Good morning. I’m honored to have been asked here today.

When Maurice first invited me to speak, he also informed me that there was more than a little bit of controversy centered around the inclusion of so many horror writers, mostly because several people couldn’t understand what practitioners of this particular form of story-telling could offer to a congregation gathered to celebrate their creativity, faith, and spirituality in a House of God, and I can fully understand how it would be difficult, if not impossible, for some to reconcile the two.

As many of you may be aware, there are a few of us who are Agnostics, and you might be wondering how someone who harbors that level of doubt can lay claim to any canon of spirituality.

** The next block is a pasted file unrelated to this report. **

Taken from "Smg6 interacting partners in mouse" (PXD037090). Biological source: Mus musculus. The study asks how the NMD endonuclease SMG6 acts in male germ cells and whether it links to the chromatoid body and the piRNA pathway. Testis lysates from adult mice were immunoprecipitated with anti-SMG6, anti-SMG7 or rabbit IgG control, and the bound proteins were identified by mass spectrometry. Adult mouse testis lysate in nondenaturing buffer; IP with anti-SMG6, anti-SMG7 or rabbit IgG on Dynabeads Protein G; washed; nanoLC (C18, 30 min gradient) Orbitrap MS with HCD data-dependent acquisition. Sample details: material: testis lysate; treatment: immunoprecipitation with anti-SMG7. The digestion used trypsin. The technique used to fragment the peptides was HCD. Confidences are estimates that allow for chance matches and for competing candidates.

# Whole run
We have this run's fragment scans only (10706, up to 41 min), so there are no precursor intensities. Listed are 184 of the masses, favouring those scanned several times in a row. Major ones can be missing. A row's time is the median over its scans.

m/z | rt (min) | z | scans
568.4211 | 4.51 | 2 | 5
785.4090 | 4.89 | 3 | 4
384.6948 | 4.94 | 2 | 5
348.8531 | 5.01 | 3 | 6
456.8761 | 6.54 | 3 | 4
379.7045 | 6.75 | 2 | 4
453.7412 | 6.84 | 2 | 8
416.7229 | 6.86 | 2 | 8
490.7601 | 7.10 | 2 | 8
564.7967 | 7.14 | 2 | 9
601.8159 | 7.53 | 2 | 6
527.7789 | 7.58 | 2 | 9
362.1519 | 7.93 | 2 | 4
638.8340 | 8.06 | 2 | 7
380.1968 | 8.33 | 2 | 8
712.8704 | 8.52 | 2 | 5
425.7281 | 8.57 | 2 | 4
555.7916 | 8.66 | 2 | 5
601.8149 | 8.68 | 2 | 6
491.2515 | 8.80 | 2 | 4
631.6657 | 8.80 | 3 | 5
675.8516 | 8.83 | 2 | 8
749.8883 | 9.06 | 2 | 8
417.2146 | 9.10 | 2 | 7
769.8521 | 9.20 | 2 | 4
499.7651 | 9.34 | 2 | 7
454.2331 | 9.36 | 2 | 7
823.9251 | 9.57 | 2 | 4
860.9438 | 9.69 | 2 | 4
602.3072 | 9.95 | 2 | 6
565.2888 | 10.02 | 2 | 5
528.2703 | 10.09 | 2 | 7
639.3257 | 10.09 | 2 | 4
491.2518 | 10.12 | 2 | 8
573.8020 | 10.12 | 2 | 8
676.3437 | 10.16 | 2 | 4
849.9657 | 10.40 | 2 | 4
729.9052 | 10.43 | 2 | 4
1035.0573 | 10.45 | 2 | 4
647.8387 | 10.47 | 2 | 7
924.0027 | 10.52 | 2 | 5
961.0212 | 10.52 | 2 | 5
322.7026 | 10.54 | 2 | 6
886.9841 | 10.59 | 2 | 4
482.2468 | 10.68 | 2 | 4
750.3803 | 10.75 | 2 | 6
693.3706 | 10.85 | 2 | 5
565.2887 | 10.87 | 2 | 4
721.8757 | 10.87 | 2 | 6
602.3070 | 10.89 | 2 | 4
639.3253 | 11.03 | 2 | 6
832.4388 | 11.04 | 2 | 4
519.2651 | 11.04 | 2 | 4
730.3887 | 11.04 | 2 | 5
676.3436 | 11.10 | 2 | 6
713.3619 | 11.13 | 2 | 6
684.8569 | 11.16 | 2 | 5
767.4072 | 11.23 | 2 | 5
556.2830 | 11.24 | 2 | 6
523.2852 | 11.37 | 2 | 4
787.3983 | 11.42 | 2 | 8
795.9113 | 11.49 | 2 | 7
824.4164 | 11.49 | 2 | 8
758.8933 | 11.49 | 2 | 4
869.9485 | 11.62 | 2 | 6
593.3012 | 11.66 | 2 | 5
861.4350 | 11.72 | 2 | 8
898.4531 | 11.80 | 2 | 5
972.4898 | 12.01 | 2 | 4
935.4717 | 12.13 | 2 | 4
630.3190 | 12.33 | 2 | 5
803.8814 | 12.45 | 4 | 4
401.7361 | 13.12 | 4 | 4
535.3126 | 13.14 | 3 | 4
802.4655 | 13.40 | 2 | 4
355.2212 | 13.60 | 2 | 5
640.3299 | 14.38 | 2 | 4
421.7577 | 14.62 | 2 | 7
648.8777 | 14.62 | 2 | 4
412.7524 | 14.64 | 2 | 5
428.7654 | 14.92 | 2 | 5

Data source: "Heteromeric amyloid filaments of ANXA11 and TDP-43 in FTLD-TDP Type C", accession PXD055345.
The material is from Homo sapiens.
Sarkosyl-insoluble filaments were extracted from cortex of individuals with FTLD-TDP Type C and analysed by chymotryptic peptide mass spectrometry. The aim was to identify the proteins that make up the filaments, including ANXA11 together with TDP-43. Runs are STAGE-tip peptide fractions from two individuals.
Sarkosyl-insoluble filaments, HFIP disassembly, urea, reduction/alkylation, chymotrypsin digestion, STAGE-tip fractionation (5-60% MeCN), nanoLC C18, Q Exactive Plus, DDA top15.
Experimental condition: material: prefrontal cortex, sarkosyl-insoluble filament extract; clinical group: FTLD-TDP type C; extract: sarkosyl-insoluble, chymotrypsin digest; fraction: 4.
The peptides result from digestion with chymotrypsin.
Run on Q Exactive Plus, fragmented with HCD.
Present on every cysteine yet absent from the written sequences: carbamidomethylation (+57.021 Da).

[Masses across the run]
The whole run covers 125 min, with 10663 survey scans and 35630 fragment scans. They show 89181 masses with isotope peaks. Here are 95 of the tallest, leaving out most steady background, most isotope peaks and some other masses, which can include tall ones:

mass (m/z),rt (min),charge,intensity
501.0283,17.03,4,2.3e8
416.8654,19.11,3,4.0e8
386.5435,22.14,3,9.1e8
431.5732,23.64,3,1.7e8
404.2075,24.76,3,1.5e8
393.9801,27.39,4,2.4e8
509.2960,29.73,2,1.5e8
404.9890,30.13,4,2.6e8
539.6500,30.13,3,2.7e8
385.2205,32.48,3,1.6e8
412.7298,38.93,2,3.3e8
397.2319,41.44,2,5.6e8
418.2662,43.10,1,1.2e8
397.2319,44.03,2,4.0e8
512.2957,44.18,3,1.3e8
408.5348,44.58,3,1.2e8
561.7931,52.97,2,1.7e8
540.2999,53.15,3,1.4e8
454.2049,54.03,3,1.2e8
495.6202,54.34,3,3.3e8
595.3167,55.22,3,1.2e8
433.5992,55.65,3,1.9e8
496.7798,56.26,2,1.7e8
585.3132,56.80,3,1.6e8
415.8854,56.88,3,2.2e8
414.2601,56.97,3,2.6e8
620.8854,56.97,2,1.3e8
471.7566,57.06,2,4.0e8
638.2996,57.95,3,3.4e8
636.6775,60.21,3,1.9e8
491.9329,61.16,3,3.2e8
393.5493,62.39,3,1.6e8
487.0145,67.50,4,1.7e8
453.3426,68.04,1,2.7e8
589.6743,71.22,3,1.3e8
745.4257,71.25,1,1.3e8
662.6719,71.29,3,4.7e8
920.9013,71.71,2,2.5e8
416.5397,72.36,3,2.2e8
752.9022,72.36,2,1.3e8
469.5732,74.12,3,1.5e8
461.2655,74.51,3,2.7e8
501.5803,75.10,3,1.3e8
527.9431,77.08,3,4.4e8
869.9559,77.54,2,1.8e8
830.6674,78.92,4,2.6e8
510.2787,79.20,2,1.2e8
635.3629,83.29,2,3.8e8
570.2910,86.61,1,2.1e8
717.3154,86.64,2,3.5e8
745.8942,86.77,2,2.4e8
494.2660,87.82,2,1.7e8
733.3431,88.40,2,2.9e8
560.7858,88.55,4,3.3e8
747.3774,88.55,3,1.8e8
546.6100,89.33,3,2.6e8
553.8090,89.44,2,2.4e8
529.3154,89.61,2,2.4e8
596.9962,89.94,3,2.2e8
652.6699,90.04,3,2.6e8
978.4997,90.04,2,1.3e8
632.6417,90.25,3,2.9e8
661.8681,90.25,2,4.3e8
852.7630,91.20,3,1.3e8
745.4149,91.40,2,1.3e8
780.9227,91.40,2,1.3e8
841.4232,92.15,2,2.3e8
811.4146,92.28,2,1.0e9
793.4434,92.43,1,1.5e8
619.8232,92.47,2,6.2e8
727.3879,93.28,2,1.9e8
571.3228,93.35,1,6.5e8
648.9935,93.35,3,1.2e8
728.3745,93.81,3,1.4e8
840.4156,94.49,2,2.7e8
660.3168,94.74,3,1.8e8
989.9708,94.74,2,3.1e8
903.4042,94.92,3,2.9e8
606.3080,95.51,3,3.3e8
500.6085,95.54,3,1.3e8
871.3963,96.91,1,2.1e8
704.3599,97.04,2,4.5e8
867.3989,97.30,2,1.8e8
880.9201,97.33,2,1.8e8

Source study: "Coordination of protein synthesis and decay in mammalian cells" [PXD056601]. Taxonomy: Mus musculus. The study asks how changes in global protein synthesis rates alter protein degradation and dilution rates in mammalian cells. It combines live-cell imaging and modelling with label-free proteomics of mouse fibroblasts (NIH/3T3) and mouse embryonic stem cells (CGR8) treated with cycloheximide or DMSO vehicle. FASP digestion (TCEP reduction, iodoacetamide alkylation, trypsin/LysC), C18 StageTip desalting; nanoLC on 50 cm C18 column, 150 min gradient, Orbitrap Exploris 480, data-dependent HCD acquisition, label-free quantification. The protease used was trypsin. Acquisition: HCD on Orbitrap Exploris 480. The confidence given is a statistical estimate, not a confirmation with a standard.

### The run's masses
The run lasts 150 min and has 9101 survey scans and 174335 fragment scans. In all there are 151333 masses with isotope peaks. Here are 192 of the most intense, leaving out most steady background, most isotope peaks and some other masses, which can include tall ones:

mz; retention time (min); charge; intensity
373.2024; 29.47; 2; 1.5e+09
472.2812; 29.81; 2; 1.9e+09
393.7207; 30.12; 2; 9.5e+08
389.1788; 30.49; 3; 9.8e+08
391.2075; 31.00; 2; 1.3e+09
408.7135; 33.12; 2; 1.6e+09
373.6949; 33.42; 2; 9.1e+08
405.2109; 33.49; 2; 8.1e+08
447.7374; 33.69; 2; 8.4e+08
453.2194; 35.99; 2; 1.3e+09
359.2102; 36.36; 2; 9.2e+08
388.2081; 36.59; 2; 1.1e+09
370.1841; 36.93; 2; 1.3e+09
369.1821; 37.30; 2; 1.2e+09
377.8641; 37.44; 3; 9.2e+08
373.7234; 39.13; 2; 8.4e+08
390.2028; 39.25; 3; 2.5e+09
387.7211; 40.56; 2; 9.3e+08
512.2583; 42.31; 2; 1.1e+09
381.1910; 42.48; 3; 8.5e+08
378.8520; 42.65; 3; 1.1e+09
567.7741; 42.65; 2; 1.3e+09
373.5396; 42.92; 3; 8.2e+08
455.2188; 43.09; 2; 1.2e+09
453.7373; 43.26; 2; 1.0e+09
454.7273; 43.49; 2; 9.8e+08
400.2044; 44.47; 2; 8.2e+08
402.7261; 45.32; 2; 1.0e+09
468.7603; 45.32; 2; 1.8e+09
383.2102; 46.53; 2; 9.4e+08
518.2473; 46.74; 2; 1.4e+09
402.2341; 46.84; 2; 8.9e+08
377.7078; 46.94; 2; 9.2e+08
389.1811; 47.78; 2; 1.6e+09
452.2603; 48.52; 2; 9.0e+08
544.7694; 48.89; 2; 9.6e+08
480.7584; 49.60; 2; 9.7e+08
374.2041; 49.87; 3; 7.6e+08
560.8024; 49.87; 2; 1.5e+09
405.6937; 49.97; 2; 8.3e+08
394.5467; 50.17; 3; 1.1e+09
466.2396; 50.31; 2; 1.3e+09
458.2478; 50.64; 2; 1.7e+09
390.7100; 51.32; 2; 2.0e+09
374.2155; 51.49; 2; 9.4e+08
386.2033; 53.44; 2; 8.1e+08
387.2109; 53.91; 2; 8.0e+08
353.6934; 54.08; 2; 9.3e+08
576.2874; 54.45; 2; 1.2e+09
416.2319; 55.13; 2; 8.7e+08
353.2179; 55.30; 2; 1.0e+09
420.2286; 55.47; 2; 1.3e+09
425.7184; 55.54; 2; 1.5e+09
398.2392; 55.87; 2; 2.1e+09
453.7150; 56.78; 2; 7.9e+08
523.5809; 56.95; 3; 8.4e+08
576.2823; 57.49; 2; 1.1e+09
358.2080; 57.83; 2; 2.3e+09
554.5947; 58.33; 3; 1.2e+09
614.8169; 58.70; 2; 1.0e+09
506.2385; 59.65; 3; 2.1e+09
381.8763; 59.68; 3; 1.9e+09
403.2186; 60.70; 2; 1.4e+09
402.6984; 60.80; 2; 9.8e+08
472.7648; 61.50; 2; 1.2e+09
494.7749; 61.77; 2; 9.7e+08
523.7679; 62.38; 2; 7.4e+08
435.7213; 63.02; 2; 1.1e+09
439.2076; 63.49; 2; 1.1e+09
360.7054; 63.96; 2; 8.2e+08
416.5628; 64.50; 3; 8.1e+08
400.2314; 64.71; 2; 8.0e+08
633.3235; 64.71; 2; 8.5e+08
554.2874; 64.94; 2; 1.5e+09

There is a quote from German poet and philosopher Heinrich Hein that I hold very close to my heart, because I think it can be embraced by those who, like myself, believe in God, as well as those who have their doubts:

“Regarding my actions in this world, I care little in the existence of a heaven or hell; self-respect does not allow me to guide my acts with an eye toward heavenly salvation or hellish punishment. I pursue the good because it is beautiful and attracts me, and shun the bad because it is ugly and repulsive. All our acts should originate from the spring of unselfish love, whether there be continuation after death or not.”